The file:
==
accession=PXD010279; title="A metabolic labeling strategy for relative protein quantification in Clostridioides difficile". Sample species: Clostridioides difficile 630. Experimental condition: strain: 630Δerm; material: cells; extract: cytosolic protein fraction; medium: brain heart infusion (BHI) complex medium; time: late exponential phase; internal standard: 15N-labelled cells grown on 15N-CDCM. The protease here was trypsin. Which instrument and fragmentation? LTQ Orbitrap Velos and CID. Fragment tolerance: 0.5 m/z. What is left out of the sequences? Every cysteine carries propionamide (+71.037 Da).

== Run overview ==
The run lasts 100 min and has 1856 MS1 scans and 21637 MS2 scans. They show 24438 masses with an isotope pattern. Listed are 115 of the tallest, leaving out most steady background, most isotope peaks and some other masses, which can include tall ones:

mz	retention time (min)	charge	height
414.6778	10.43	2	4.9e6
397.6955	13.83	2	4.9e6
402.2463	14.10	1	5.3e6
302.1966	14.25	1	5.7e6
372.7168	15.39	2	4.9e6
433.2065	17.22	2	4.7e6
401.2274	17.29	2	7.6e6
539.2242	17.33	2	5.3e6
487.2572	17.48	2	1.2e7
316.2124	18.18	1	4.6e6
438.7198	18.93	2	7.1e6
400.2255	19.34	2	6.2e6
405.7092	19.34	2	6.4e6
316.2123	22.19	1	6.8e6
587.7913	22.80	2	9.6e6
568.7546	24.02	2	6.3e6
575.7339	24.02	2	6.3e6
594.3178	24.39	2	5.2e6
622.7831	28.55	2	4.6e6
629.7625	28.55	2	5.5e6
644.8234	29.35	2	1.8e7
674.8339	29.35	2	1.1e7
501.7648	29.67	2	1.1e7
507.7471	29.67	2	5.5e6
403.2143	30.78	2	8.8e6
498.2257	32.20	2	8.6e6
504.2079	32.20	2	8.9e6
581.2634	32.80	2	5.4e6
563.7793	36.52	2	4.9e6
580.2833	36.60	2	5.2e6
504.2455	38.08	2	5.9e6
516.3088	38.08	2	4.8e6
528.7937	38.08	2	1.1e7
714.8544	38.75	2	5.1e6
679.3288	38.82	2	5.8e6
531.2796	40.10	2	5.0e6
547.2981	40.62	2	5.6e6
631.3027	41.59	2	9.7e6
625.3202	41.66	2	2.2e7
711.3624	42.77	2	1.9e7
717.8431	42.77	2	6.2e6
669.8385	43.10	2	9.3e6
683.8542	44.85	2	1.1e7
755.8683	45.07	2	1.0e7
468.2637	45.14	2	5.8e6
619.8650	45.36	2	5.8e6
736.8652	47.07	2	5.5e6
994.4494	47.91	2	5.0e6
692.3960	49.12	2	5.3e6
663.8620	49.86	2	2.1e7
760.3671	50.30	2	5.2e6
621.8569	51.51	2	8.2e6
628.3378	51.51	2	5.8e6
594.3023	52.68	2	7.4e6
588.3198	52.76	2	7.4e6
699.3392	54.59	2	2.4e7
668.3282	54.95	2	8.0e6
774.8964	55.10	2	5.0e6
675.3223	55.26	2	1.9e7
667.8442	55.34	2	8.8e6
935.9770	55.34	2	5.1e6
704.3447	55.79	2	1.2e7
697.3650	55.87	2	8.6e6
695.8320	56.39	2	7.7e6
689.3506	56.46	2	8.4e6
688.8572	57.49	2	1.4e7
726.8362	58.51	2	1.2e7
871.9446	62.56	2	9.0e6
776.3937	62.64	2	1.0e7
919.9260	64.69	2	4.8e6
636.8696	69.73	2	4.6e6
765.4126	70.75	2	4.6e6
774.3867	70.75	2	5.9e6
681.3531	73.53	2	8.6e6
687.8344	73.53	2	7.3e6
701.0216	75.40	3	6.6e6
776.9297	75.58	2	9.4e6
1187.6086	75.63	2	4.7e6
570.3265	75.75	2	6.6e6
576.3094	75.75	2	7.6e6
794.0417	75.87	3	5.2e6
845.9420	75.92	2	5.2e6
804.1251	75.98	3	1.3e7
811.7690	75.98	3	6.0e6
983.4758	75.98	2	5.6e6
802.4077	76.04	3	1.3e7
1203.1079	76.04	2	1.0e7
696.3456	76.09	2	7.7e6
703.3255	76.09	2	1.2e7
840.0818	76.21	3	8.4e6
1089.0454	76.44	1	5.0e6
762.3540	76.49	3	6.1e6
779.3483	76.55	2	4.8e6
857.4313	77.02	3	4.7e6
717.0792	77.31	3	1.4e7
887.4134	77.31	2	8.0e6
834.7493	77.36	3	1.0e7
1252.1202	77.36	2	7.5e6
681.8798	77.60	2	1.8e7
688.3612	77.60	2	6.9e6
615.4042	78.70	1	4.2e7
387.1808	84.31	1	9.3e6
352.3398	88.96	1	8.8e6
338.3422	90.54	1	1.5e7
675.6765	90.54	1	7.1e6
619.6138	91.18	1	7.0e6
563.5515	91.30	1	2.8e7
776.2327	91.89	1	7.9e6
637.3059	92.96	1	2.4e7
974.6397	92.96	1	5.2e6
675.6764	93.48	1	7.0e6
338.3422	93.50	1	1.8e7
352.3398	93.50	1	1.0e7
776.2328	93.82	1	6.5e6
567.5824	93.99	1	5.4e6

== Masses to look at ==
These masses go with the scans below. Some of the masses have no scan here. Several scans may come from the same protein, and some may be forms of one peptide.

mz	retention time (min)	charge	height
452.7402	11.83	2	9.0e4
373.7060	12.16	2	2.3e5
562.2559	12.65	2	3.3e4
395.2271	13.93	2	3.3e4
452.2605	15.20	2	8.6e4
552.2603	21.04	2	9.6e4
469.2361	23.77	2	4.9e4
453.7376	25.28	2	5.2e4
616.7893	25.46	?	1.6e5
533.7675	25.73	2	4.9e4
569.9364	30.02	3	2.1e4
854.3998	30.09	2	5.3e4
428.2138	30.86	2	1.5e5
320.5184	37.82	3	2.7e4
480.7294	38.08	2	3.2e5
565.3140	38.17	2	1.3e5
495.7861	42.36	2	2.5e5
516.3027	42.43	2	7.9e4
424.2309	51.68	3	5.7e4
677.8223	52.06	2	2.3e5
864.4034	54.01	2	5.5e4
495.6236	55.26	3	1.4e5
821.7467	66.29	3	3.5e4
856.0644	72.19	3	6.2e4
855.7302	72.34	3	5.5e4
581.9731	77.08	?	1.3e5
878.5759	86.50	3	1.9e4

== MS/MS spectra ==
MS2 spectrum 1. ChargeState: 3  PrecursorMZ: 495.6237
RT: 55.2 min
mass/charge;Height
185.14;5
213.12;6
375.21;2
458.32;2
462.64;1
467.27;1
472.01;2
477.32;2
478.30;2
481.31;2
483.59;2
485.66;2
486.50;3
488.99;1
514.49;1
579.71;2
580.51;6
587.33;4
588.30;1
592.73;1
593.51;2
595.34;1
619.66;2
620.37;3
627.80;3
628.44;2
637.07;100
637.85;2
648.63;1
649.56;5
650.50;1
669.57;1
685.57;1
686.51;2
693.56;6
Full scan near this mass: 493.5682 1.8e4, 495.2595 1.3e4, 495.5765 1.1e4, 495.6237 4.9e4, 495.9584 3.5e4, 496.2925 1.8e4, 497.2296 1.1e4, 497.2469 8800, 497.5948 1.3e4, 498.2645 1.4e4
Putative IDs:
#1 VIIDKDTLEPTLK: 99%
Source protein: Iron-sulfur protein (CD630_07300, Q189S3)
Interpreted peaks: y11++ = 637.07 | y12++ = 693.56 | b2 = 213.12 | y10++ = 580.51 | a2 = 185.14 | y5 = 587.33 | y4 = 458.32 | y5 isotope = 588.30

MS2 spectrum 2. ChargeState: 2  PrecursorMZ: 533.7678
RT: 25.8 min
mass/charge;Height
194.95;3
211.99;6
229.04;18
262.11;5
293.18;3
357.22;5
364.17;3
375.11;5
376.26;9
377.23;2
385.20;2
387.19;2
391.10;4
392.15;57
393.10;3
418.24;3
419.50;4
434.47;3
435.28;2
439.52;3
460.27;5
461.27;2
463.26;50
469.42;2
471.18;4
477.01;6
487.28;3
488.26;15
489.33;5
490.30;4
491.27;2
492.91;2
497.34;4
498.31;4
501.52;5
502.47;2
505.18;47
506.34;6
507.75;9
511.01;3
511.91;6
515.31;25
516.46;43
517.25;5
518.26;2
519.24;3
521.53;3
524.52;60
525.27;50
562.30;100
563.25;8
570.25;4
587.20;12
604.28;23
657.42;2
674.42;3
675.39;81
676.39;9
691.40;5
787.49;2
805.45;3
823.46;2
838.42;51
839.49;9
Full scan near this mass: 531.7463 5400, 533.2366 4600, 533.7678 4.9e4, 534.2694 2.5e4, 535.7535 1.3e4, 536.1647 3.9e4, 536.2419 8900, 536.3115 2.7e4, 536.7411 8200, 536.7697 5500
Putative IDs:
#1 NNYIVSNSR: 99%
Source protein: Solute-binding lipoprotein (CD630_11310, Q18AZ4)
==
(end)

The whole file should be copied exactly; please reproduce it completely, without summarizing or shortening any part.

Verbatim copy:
accession=PXD010279; title="A metabolic labeling strategy for relative protein quantification in Clostridioides difficile". Sample species: Clostridioides difficile 630. Experimental condition: strain: 630Δerm; material: cells; extract: cytosolic protein fraction; medium: brain heart infusion (BHI) complex medium; time: late exponential phase; internal standard: 15N-labelled cells grown on 15N-CDCM. The protease here was trypsin. Which instrument and fragmentation? LTQ Orbitrap Velos and CID. Fragment tolerance: 0.5 m/z. What is left out of the sequences? Every cysteine carries propionamide (+71.037 Da).

== Run overview ==
The run lasts 100 min and has 1856 MS1 scans and 21637 MS2 scans. They show 24438 masses with an isotope pattern. Listed are 115 of the tallest, leaving out most steady background, most isotope peaks and some other masses, which can include tall ones:

mz	retention time (min)	charge	height
414.6778	10.43	2	4.9e6
397.6955	13.83	2	4.9e6
402.2463	14.10	1	5.3e6
302.1966	14.25	1	5.7e6
372.7168	15.39	2	4.9e6
433.2065	17.22	2	4.7e6
401.2274	17.29	2	7.6e6
539.2242	17.33	2	5.3e6
487.2572	17.48	2	1.2e7
316.2124	18.18	1	4.6e6
438.7198	18.93	2	7.1e6
400.2255	19.34	2	6.2e6
405.7092	19.34	2	6.4e6
316.2123	22.19	1	6.8e6
587.7913	22.80	2	9.6e6
568.7546	24.02	2	6.3e6
575.7339	24.02	2	6.3e6
594.3178	24.39	2	5.2e6
622.7831	28.55	2	4.6e6
629.7625	28.55	2	5.5e6
644.8234	29.35	2	1.8e7
674.8339	29.35	2	1.1e7
501.7648	29.67	2	1.1e7
507.7471	29.67	2	5.5e6
403.2143	30.78	2	8.8e6
498.2257	32.20	2	8.6e6
504.2079	32.20	2	8.9e6
581.2634	32.80	2	5.4e6
563.7793	36.52	2	4.9e6
580.2833	36.60	2	5.2e6
504.2455	38.08	2	5.9e6
516.3088	38.08	2	4.8e6
528.7937	38.08	2	1.1e7
714.8544	38.75	2	5.1e6
679.3288	38.82	2	5.8e6
531.2796	40.10	2	5.0e6
547.2981	40.62	2	5.6e6
631.3027	41.59	2	9.7e6
625.3202	41.66	2	2.2e7
711.3624	42.77	2	1.9e7
717.8431	42.77	2	6.2e6
669.8385	43.10	2	9.3e6
683.8542	44.85	2	1.1e7
755.8683	45.07	2	1.0e7
468.2637	45.14	2	5.8e6
619.8650	45.36	2	5.8e6
736.8652	47.07	2	5.5e6
994.4494	47.91	2	5.0e6
692.3960	49.12	2	5.3e6
663.8620	49.86	2	2.1e7
760.3671	50.30	2	5.2e6
621.8569	51.51	2	8.2e6
628.3378	51.51	2	5.8e6
594.3023	52.68	2	7.4e6
588.3198	52.76	2	7.4e6
699.3392	54.59	2	2.4e7
668.3282	54.95	2	8.0e6
774.8964	55.10	2	5.0e6
675.3223	55.26	2	1.9e7
667.8442	55.34	2	8.8e6
935.9770	55.34	2	5.1e6
704.3447	55.79	2	1.2e7
697.3650	55.87	2	8.6e6
695.8320	56.39	2	7.7e6
689.3506	56.46	2	8.4e6
688.8572	57.49	2	1.4e7
726.8362	58.51	2	1.2e7
871.9446	62.56	2	9.0e6
776.3937	62.64	2	1.0e7
919.9260	64.69	2	4.8e6
636.8696	69.73	2	4.6e6
765.4126	70.75	2	4.6e6
774.3867	70.75	2	5.9e6
681.3531	73.53	2	8.6e6
687.8344	73.53	2	7.3e6
701.0216	75.40	3	6.6e6
776.9297	75.58	2	9.4e6
1187.6086	75.63	2	4.7e6
570.3265	75.75	2	6.6e6
576.3094	75.75	2	7.6e6
794.0417	75.87	3	5.2e6
845.9420	75.92	2	5.2e6
804.1251	75.98	3	1.3e7
811.7690	75.98	3	6.0e6
983.4758	75.98	2	5.6e6
802.4077	76.04	3	1.3e7
1203.1079	76.04	2	1.0e7
696.3456	76.09	2	7.7e6
703.3255	76.09	2	1.2e7
840.0818	76.21	3	8.4e6
1089.0454	76.44	1	5.0e6
762.3540	76.49	3	6.1e6
779.3483	76.55	2	4.8e6
857.4313	77.02	3	4.7e6
717.0792	77.31	3	1.4e7
887.4134	77.31	2	8.0e6
834.7493	77.36	3	1.0e7
1252.1202	77.36	2	7.5e6
681.8798	77.60	2	1.8e7
688.3612	77.60	2	6.9e6
615.4042	78.70	1	4.2e7
387.1808	84.31	1	9.3e6
352.3398	88.96	1	8.8e6
338.3422	90.54	1	1.5e7
675.6765	90.54	1	7.1e6
619.6138	91.18	1	7.0e6
563.5515	91.30	1	2.8e7
776.2327	91.89	1	7.9e6
637.3059	92.96	1	2.4e7
974.6397	92.96	1	5.2e6
675.6764	93.48	1	7.0e6
338.3422	93.50	1	1.8e7
352.3398	93.50	1	1.0e7
776.2328	93.82	1	6.5e6
567.5824	93.99	1	5.4e6

== Masses to look at ==
These masses go with the scans below. Some of the masses have no scan here. Several scans may come from the same protein, and some may be forms of one peptide.

mz	retention time (min)	charge	height
452.7402	11.83	2	9.0e4
373.7060	12.16	2	2.3e5
562.2559	12.65	2	3.3e4
395.2271	13.93	2	3.3e4
452.2605	15.20	2	8.6e4
552.2603	21.04	2	9.6e4
469.2361	23.77	2	4.9e4
453.7376	25.28	2	5.2e4
616.7893	25.46	?	1.6e5
533.7675	25.73	2	4.9e4
569.9364	30.02	3	2.1e4
854.3998	30.09	2	5.3e4
428.2138	30.86	2	1.5e5
320.5184	37.82	3	2.7e4
480.7294	38.08	2	3.2e5
565.3140	38.17	2	1.3e5
495.7861	42.36	2	2.5e5
516.3027	42.43	2	7.9e4
424.2309	51.68	3	5.7e4
677.8223	52.06	2	2.3e5
864.4034	54.01	2	5.5e4
495.6236	55.26	3	1.4e5
821.7467	66.29	3	3.5e4
856.0644	72.19	3	6.2e4
855.7302	72.34	3	5.5e4
581.9731	77.08	?	1.3e5
878.5759	86.50	3	1.9e4

== MS/MS spectra ==
MS2 spectrum 1. ChargeState: 3  PrecursorMZ: 495.6237
RT: 55.2 min
mass/charge;Height
185.14;5
213.12;6
375.21;2
458.32;2
462.64;1
467.27;1
472.01;2
477.32;2
478.30;2
481.31;2
483.59;2
485.66;2
486.50;3
488.99;1
514.49;1
579.71;2
580.51;6
587.33;4
588.30;1
592.73;1
593.51;2
595.34;1
619.66;2
620.37;3
627.80;3
628.44;2
637.07;100
637.85;2
648.63;1
649.56;5
650.50;1
669.57;1
685.57;1
686.51;2
693.56;6
Full scan near this mass: 493.5682 1.8e4, 495.2595 1.3e4, 495.5765 1.1e4, 495.6237 4.9e4, 495.9584 3.5e4, 496.2925 1.8e4, 497.2296 1.1e4, 497.2469 8800, 497.5948 1.3e4, 498.2645 1.4e4
Putative IDs:
#1 VIIDKDTLEPTLK: 99%
Source protein: Iron-sulfur protein (CD630_07300, Q189S3)
Interpreted peaks: y11++ = 637.07 | y12++ = 693.56 | b2 = 213.12 | y10++ = 580.51 | a2 = 185.14 | y5 = 587.33 | y4 = 458.32 | y5 isotope = 588.30

MS2 spectrum 2. ChargeState: 2  PrecursorMZ: 533.7678
RT: 25.8 min
mass/charge;Height
194.95;3
211.99;6
229.04;18
262.11;5
293.18;3
357.22;5
364.17;3
375.11;5
376.26;9
377.23;2
385.20;2
387.19;2
391.10;4
392.15;57
393.10;3
418.24;3
419.50;4
434.47;3
435.28;2
439.52;3
460.27;5
461.27;2
463.26;50
469.42;2
471.18;4
477.01;6
487.28;3
488.26;15
489.33;5
490.30;4
491.27;2
492.91;2
497.34;4
498.31;4
501.52;5
502.47;2
505.18;47
506.34;6
507.75;9
511.01;3
511.91;6
515.31;25
516.46;43
517.25;5
518.26;2
519.24;3
521.53;3
524.52;60
525.27;50
562.30;100
563.25;8
570.25;4
587.20;12
604.28;23
657.42;2
674.42;3
675.39;81
676.39;9
691.40;5
787.49;2
805.45;3
823.46;2
838.42;51
839.49;9
Full scan near this mass: 531.7463 5400, 533.2366 4600, 533.7678 4.9e4, 534.2694 2.5e4, 535.7535 1.3e4, 536.1647 3.9e4, 536.2419 8900, 536.3115 2.7e4, 536.7411 8200, 536.7697 5500
Putative IDs:
#1 NNYIVSNSR: 99%
Source protein: Solute-binding lipoprotein (CD630_11310, Q18AZ4)